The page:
A vaccine policy, he says, could apply to any area that is used by more than one household simultaneously. But guest suites, used by one party at a time, probably wouldn’t need restrictions because the “potential danger to other people is not the same.”
Requiring proof of immunization to access amenities will certainly elicit some “unhappy campers”, says Liu. “But this type of rule could improve the perception of a building that’s trying to show it really cares about resident safety.”
According to a recent Ipsos poll, 72% of Canadians agree with mandatory vaccinations to curb the spread of variants. Chaplick believes this seemingly broad societal acceptance will hold weight in a court of law.
“Changing societal norms make a difference in what a court will accept as ‘reasonable’”, he says.
When it comes to restricting what residents and visitors can do in a condominium, law states that the rules must be ‘reasonable’ and must be for a proper purpose, such as promoting safety or preventing interference with others.
“In the absence of a proper rule, the residents have a presumptive right to use these amenities,” says Chaplick.
Whether or not condo boards follow suit with vaccine requirements, Hartree-Hallifax believes it would have little impact on a building’s overall resale value.
“In my experience, those who are not vaccinated want their private space in a very literal sense,” he says. “So for those who can afford it, this compact condominium lifestyle and sharing of amenities is not their ideal situation anyways.”
Strata.ca realtor Francisco Hiebert agrees, based on immunization data that shows 67% of eligible Ontarians have had at least one dose of a COVID-19 vaccine.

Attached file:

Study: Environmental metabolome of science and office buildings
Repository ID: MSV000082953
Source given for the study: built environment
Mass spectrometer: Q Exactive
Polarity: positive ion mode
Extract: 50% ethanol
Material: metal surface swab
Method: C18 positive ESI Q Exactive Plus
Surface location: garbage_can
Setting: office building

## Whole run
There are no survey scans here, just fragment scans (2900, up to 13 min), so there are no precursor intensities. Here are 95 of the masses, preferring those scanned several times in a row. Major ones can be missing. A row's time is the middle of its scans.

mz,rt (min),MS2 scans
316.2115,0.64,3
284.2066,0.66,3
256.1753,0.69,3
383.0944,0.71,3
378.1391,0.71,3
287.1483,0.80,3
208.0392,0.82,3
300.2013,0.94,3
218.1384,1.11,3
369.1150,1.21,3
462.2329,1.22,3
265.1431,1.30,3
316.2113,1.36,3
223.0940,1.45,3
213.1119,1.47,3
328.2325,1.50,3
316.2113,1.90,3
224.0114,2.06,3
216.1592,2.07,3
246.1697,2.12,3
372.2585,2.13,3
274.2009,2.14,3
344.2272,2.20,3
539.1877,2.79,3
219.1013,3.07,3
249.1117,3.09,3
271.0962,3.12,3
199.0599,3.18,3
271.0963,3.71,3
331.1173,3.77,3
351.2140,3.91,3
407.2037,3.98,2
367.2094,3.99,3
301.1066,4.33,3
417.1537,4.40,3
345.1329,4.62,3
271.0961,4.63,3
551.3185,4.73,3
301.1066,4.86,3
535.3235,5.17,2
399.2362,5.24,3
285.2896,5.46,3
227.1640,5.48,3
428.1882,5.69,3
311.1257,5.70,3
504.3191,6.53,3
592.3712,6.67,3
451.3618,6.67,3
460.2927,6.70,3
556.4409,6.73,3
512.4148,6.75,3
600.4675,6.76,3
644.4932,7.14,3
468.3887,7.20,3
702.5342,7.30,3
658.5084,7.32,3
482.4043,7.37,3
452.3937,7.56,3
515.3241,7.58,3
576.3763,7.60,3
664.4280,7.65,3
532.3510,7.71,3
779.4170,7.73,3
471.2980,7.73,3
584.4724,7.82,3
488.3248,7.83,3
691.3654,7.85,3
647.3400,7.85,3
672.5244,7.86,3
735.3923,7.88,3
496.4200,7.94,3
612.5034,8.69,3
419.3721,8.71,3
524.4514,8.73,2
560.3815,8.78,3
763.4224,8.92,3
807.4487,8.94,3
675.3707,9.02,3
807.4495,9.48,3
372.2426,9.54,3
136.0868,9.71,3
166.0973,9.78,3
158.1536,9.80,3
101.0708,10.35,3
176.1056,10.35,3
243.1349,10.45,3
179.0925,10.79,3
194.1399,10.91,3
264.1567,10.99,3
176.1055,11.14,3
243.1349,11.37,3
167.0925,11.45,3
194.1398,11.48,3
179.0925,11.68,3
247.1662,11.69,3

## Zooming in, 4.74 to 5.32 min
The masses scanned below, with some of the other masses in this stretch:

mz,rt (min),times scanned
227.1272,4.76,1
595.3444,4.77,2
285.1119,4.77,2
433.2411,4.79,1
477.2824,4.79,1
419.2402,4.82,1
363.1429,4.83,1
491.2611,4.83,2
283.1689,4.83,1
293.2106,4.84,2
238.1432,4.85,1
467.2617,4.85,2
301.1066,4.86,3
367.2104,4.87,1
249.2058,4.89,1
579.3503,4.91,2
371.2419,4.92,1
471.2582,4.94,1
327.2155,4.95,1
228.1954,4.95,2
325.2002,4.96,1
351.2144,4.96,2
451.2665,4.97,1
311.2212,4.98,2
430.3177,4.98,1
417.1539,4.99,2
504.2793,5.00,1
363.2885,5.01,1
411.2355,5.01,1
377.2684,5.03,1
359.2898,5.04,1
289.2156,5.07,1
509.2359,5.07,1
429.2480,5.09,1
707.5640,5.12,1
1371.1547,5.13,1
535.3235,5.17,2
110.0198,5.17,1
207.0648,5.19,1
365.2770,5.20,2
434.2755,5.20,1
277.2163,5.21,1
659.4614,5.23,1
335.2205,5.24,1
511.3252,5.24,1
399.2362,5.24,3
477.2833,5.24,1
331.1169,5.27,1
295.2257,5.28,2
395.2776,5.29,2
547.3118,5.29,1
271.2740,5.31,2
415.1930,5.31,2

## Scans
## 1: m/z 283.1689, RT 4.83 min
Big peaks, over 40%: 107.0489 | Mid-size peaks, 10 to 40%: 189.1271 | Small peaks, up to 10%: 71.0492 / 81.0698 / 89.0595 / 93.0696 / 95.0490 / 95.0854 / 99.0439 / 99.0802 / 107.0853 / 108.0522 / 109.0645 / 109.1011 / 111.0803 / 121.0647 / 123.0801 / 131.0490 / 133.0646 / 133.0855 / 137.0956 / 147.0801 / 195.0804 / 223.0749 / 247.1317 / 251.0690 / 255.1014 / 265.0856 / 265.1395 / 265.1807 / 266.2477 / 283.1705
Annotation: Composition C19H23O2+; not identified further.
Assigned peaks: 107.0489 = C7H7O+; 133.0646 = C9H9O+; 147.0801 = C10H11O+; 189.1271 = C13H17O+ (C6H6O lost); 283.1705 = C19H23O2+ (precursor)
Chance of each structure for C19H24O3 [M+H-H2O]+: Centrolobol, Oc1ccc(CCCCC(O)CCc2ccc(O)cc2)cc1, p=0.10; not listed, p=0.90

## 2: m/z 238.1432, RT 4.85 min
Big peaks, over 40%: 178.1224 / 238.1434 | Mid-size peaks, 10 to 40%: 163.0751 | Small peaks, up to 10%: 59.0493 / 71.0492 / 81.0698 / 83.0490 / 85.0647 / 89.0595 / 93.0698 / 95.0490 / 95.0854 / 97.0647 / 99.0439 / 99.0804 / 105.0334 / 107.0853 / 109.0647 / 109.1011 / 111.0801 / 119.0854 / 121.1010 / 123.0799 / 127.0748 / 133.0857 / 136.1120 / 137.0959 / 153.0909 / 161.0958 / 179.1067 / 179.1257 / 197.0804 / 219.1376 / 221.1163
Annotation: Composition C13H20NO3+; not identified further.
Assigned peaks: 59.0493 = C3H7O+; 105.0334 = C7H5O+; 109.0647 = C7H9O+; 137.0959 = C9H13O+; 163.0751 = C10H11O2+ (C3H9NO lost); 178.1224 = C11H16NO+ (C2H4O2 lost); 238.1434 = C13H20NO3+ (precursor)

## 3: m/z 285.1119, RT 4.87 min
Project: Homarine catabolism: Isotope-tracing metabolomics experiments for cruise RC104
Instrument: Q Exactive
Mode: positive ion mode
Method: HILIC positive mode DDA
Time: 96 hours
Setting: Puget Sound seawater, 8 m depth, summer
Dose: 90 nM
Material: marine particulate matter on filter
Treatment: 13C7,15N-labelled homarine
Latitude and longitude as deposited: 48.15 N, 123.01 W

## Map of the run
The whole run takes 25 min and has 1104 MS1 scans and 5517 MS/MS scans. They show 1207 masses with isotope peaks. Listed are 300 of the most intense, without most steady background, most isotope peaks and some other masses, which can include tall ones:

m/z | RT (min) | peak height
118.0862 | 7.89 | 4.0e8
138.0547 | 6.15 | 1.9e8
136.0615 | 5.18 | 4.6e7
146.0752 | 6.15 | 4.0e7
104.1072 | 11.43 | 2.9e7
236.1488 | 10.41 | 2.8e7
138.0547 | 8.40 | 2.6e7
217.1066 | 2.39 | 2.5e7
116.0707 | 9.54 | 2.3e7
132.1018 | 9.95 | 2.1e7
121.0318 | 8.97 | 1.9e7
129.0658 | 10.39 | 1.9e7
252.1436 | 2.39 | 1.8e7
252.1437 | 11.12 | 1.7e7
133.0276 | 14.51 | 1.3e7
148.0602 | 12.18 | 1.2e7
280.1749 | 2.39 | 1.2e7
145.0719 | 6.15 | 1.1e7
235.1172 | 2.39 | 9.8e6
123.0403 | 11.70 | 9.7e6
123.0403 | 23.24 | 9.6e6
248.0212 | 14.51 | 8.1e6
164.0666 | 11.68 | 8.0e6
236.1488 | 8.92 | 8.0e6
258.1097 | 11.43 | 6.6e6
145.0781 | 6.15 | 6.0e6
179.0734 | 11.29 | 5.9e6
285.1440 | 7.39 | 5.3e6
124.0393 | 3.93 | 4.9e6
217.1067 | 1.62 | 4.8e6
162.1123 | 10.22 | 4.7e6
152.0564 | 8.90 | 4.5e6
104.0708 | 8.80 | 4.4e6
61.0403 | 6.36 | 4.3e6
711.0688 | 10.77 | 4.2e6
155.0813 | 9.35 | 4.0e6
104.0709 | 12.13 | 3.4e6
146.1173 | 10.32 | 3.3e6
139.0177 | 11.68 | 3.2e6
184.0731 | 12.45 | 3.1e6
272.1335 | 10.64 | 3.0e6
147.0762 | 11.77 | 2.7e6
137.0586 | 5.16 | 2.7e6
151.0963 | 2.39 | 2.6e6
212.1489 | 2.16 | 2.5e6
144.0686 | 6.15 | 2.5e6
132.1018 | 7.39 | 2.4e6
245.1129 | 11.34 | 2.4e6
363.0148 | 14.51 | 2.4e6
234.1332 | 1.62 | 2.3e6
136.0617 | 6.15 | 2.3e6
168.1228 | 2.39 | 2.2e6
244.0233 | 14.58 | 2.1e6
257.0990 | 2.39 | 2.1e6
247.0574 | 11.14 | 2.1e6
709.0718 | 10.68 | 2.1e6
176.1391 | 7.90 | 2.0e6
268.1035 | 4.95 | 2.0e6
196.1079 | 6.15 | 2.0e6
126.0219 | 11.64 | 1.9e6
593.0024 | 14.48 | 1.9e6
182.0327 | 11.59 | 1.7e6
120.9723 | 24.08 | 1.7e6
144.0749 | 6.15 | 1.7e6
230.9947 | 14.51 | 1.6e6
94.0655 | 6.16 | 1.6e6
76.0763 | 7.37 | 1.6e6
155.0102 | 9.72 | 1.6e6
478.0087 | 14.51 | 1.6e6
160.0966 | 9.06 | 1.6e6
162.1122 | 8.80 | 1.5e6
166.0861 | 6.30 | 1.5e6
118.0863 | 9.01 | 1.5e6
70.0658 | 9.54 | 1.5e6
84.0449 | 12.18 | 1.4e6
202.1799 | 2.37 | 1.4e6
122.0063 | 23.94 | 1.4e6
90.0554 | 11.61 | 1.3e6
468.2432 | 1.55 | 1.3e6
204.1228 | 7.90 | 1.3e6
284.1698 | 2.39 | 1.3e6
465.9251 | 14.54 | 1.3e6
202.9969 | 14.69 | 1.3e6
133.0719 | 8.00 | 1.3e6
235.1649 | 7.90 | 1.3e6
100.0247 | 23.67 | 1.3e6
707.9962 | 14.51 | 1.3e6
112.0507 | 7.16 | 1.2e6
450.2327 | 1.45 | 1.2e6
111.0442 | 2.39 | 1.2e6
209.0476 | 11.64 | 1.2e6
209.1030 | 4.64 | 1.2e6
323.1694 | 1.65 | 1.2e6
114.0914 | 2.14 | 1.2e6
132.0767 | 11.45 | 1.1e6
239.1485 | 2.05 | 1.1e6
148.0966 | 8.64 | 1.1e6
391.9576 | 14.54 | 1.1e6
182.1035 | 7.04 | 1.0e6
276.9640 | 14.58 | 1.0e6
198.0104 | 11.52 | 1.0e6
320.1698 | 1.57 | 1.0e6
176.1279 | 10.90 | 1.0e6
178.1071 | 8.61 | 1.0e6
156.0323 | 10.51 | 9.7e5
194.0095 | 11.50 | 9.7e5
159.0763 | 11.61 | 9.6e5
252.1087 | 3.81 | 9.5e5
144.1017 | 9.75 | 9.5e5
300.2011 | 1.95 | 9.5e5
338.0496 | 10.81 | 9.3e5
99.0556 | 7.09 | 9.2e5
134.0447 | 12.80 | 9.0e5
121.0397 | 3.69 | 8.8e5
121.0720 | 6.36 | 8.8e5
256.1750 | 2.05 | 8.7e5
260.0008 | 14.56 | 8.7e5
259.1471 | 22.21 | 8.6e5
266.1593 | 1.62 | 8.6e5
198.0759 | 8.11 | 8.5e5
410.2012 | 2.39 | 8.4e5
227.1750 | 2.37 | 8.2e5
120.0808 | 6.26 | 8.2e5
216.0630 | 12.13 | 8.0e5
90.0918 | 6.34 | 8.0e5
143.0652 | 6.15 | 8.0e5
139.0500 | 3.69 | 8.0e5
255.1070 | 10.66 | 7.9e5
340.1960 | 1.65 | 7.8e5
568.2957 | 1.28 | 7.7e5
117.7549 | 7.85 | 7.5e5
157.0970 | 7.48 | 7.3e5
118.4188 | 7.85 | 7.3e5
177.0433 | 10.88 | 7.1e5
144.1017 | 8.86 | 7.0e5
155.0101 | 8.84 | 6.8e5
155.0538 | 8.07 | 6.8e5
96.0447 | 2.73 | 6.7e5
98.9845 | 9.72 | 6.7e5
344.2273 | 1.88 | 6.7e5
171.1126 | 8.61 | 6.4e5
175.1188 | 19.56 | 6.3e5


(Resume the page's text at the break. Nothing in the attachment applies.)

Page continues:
“All these people likely wouldn’t have an issue buying into a condo with vaccine mandates, so resale value won’t be impacted,” he says. “Prices are typically set by recent comparable units sold...not on whether people can use certain amenities.”
But some agents argue it’s those exact amenities that residents are banking on when buying into a property.
“Whenever a building has rules on anything people want or use, the resale value is always affected,” says Medina, who points out what happens when a condo board restricts pets. The rule ends up creating a smaller buyer pool, and he believes the same principle would apply when making vaccines mandatory for the pool or gym.
“But should enough buildings adopt this policy”, Medina adds, “it would ultimately become a moot point.”
For Strata.ca agent Osman Omaid, realtors must remain sensitive to everyone’s personal choices, no matter how vaccine policies end up playing out.
“Some may only look for condos with this mandate, and some may turn away from a building only because of it,” he says. “It'll just be another point to go over when talking about a property...sort of like walk scores or nearest transit.”